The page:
Mice were divided into seven groups (n = 7). Group I served as the normal (non-infected) control. Groups II-VII were infected with S. mansoni. On day 46 post-infection (PI), PZQ group (Group III) was orally treated in the chronic phase only with a single dose of PZQ (Praziquantel-Sedico Pharmaceutical Co. 6th of October City, Egypt) at 500 mg/kg body suspended in olive oil for two successive days. Groups IV and VI (pretreatment groups) were administered 100 μL of probiotics solution or yogurt, respectively, by oral gavage. Groups V and VII (treatment groups) were administered 100 μL of probiotics solution or yogurt, respectively, by oral gavage. Oral administration of either probiotics or yogurt started one week preinfection in Groups IV and VI or on the first day PI in Groups V and VII. The doses of probiotics and yogurt were calculated according to those used in a preliminary study conducted to examine the antioxidant properties of the compounds while the PZQ dose was calculated as previously described by Dkhil et al. [23]. Group II served as the infected (untreated) control. Table 1 summarizes the animal groups.

Table 1 Experimental design: in vivo

Mice were decapitated on day 56 PI under mild ether anesthesia followed by collection of blood immediately for serum analysis. Livers were dissected and washed twice in ice-cold 50 mM Tris–HCl, pH 7.4. To obtain a 10% (w/v) liver homogenate, livers were homogenized in ice-cold 50 mM Tris–HCl, pH 7.4 then centrifuged at 900×g for 10 min at 4 °C. Supernatants were collected and used for subsequent biochemical analysis. Total protein content in liver homogenate was determined according to the method of Lowry et al. [24].

Liver perfusion and ova count

Mature worms from hepatic portal vein and liver were recovered by perfusion technique described by Aly and Mantawy [25]. Following perfusion, the recovered worms were left to sediment for 20 min in a small Petri dish to facilitate sex identification, examination, and counting. The degree of protection or the percent reduction in parasite load was calculated according to the following formula:

$$ \mathrm{P}=\mathrm{C}-\mathrm{T}/\mathrm{CX}\;100,\mathrm{where} $$

P = is the degree of protection.

C = is the mean number of worms recovered from untreated infected mice.

T = is the mean number of the worms recovered from treated mice.

Egg burden was determined by overnight incubation of liver tissue in 5% KOH at 37 °C and then the recovered eggs were counted in 50 μl aliquots. The experiment was measured in triplicate.

Liver function test

The level of liver transaminases, alanine aminotransferase (ALT) and aspartate aminotransferase (AST) was determined in blood serum according to the method of Reitman and Frankel [26]. Enzyme activities were assessed by estimating the amount of pyruvate or oxaloacetate formed in the derivative form of 2,4-dinitrophenylhydrazine. The activity of alkaline phosphatase (ALP) in serum was determined by the method of Belfield and Goldberg, using kits provided by Randox Laboratories Co. [27]. The method of Schmidt and Eisenburg was employed to assay the total serum bilirubin [28].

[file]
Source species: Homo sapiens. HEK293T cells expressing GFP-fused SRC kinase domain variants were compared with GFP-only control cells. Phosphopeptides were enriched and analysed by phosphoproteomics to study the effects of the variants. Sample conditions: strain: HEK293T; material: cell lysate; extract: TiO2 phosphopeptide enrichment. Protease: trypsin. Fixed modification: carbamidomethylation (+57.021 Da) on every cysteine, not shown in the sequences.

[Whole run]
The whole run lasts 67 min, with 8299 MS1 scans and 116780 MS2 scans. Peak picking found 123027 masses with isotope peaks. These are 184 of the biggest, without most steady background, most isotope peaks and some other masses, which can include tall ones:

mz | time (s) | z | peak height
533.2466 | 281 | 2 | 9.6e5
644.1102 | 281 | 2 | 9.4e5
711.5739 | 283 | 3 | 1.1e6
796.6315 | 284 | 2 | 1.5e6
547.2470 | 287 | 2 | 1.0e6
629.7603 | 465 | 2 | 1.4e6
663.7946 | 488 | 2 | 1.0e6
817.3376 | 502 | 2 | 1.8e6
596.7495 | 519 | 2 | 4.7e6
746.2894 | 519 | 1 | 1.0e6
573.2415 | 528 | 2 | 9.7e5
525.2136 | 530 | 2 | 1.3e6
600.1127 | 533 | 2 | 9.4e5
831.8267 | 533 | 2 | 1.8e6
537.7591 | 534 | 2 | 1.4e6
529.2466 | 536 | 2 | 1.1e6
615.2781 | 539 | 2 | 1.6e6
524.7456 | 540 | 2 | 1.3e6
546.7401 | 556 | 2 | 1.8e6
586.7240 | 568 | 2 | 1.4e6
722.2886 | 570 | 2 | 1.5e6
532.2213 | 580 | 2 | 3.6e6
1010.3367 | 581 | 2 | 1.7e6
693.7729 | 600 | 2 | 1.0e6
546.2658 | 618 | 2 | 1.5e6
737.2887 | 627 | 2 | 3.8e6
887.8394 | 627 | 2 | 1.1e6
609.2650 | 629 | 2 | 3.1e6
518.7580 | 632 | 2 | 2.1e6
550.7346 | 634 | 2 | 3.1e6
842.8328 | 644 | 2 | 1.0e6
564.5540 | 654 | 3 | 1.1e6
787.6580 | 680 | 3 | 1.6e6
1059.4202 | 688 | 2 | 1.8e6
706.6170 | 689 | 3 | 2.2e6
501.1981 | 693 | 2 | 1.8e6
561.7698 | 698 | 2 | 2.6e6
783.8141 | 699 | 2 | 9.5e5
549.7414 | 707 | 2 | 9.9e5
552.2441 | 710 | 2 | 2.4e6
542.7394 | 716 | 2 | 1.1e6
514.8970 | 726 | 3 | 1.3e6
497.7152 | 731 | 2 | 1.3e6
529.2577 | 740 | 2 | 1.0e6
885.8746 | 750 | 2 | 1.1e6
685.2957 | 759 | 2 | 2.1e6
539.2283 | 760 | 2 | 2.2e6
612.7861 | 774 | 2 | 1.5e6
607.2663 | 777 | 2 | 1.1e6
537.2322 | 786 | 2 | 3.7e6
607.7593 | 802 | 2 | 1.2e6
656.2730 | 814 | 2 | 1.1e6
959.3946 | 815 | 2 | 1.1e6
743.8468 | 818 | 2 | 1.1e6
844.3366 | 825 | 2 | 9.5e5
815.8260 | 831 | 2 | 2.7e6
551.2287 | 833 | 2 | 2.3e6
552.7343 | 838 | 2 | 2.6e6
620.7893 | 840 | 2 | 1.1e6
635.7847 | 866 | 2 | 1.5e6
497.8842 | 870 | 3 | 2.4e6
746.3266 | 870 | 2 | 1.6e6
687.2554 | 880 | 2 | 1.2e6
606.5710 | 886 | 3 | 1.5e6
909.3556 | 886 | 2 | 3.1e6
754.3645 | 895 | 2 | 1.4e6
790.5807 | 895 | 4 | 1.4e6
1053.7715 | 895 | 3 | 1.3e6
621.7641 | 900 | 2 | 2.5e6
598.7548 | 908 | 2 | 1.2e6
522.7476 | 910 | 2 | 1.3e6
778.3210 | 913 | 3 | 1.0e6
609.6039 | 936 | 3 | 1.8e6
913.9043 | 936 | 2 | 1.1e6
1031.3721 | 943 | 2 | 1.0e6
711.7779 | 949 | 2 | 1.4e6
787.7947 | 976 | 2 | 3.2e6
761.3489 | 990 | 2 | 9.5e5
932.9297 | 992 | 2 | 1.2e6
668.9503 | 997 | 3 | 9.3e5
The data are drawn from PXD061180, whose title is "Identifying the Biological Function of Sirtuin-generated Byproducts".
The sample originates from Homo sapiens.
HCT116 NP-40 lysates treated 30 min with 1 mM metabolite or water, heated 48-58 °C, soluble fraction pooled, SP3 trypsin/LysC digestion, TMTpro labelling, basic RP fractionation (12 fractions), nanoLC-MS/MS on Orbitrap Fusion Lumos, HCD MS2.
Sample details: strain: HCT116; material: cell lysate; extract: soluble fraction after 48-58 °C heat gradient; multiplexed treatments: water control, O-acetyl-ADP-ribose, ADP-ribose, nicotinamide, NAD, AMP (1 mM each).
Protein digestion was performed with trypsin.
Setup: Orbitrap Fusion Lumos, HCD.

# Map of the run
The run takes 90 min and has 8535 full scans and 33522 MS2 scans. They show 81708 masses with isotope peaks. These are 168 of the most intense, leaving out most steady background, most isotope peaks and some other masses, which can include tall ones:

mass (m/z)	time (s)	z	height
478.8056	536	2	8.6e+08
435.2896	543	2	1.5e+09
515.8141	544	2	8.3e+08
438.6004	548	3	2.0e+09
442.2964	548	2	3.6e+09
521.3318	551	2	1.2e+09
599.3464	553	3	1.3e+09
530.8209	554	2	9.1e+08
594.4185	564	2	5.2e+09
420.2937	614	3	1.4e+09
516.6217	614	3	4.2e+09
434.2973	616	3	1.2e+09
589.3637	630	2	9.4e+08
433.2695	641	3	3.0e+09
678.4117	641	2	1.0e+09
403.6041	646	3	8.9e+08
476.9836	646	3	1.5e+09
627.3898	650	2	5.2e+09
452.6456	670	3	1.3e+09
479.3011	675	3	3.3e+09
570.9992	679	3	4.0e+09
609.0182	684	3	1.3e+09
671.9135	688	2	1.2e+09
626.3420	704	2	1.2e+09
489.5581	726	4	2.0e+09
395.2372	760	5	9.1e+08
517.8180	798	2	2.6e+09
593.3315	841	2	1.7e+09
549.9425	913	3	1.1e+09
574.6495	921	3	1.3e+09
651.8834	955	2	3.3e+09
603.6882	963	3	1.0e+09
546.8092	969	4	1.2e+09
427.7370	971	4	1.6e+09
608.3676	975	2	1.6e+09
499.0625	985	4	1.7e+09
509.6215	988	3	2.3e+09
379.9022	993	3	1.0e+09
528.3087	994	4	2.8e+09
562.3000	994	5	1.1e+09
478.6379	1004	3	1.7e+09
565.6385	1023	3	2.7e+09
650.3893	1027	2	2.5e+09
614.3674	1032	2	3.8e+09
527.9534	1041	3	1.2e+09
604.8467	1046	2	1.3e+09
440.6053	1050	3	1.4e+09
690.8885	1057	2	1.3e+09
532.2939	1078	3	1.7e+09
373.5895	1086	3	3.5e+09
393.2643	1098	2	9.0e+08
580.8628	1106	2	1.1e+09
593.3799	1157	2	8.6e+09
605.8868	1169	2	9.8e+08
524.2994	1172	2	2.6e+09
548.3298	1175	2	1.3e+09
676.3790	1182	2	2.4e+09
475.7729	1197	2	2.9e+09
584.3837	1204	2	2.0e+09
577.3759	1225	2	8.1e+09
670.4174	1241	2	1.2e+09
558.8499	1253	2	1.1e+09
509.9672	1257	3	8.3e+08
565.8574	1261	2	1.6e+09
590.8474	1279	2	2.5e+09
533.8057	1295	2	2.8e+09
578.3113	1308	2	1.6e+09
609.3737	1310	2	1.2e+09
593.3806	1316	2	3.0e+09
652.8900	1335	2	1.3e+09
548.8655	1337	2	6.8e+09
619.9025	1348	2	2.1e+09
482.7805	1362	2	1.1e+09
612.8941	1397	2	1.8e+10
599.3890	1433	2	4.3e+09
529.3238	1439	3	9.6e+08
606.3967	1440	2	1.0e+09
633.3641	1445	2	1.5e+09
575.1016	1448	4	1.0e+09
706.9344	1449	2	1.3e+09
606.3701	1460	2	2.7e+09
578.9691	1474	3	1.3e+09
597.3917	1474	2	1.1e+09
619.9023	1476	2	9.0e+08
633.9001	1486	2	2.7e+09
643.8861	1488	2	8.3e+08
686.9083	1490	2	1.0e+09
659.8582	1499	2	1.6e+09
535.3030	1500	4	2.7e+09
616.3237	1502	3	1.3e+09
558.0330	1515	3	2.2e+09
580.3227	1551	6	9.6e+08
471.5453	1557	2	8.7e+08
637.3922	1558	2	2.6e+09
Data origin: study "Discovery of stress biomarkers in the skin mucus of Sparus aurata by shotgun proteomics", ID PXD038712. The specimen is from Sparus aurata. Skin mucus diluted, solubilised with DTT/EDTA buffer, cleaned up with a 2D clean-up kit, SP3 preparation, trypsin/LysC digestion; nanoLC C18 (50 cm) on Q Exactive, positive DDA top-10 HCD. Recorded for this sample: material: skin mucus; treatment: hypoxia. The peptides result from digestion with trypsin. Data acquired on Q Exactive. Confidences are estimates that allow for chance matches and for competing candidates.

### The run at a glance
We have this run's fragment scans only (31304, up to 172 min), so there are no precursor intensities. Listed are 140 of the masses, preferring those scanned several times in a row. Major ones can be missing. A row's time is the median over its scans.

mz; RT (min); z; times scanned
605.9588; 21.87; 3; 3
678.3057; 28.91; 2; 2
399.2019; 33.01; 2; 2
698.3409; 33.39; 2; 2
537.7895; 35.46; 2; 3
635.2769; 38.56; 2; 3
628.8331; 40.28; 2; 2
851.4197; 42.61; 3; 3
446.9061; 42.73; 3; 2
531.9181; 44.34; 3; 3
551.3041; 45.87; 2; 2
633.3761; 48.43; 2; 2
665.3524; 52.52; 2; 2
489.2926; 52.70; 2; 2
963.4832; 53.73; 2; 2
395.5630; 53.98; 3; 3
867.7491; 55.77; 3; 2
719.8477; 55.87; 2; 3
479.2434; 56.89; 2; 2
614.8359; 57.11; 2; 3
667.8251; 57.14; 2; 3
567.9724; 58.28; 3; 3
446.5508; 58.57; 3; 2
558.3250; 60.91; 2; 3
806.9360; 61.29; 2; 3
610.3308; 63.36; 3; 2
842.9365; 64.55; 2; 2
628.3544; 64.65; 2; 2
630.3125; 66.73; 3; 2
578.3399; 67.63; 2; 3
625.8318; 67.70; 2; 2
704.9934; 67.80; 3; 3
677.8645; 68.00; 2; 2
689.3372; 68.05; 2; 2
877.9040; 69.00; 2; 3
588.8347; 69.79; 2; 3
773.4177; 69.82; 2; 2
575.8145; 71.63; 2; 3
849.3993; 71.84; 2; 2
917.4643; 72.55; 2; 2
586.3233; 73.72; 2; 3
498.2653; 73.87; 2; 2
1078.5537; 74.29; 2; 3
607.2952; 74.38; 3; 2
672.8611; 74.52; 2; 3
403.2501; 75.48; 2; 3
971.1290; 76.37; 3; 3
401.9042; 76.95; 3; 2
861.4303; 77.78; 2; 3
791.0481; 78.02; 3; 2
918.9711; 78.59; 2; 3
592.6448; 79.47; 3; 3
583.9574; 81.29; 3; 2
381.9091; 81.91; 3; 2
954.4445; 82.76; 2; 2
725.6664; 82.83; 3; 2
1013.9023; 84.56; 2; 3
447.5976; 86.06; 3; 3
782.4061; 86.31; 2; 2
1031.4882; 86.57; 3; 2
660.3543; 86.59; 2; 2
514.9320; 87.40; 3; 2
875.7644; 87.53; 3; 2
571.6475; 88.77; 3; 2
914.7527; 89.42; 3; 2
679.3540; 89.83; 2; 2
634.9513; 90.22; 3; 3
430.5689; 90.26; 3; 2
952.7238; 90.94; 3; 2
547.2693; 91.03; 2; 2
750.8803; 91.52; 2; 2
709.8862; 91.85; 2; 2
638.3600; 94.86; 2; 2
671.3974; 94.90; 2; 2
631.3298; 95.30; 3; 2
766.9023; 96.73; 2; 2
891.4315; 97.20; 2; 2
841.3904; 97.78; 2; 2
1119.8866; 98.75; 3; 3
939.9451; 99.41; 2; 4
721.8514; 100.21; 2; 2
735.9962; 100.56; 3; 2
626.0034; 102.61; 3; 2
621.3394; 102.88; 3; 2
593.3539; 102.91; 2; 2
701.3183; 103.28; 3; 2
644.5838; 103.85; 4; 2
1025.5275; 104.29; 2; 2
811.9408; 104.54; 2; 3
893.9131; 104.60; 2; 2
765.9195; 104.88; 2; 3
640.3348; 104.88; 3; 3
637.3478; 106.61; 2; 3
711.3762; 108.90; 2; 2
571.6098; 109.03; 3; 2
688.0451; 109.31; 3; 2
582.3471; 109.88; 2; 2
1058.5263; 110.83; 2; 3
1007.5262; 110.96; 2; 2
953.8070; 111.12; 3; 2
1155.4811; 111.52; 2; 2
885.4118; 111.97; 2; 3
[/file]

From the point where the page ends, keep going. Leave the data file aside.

Biochemical analysis of oxidative stress markers

Lipid peroxidation (LPO) in hepatic tissue was estimated by incubating 1 mL of thiobarbituric acid (0.67%; Sigma-Aldrich, USA) and 1 mL of 10% trichloroacetic acid (TCA; Sigma-Aldrich, USA) in a boiling water bath for 30 min. The amount of detected malondialdehyde (MDA) at 535 nm is directly related to the levels of thiobarbituric acid-reactive substances. [29]. The level of nitrite/nitrate in liver homogenate was assayed by Griess reagent in an acidic medium. The resulting diazotized sulfanilamide (Alfa Aesar; Germany) couples with N-(1–naphthyl) ethylenediamine (Alfa Aesar; Germany) to form a compound with a bright reddish purple color that can be read at 540 nm [30]. In addition, the level of hepatic reduced glutathione (GSH) was determined by the reduction of Ellman’s reagent [5,5′-dithiobis-(2-nitrobenzoic acid)] with GSH to form a yellow compound that can be measured at 405 nm. [31].

Enzymatic antioxidant status

The enzyme activity of superoxide dismutase (SOD) in liver homogenates was assessed by measuring the suppressive capability of SOD to phenazine methosulfate-mediated by the reduction of nitroblue tetrazolium (NBT; Alfa Aesar; Germany) dye. Catalase (CAT) activity in hepatic homogenates was determined by mixing 50 μL of homogenates with 30 mM H2O2 in 50 mM potassium phosphate buffer (pH 7.8). The consumption of H2O2 was measured at 340 nm for 120 s at 30 s intervals. Glutathione reductase (GR) activity was indirectly tested by measuring the amount of reduced glutathione formed in the reaction mixture in the presence of NADPH (Sigma-Aldrich, USA) at 340 nm. NADPH reduction can be measured by the decrease in absorbance. Hepatic glutathione peroxidase (GPx) activity was measured using the method described by Paglia and Valentine [32]. Briefly, GPx reduces H2O2 via conversion of reduced glutathione (GSH) into its oxidized form (GSSG). GPx activity can be monitored by the reduction of GSSG back into GSH using glutathione reductase and NADPH. The oxidation of NADPH to NADP+ is accompanied by a decrease in absorbance at 340 nm.

Histopathological examination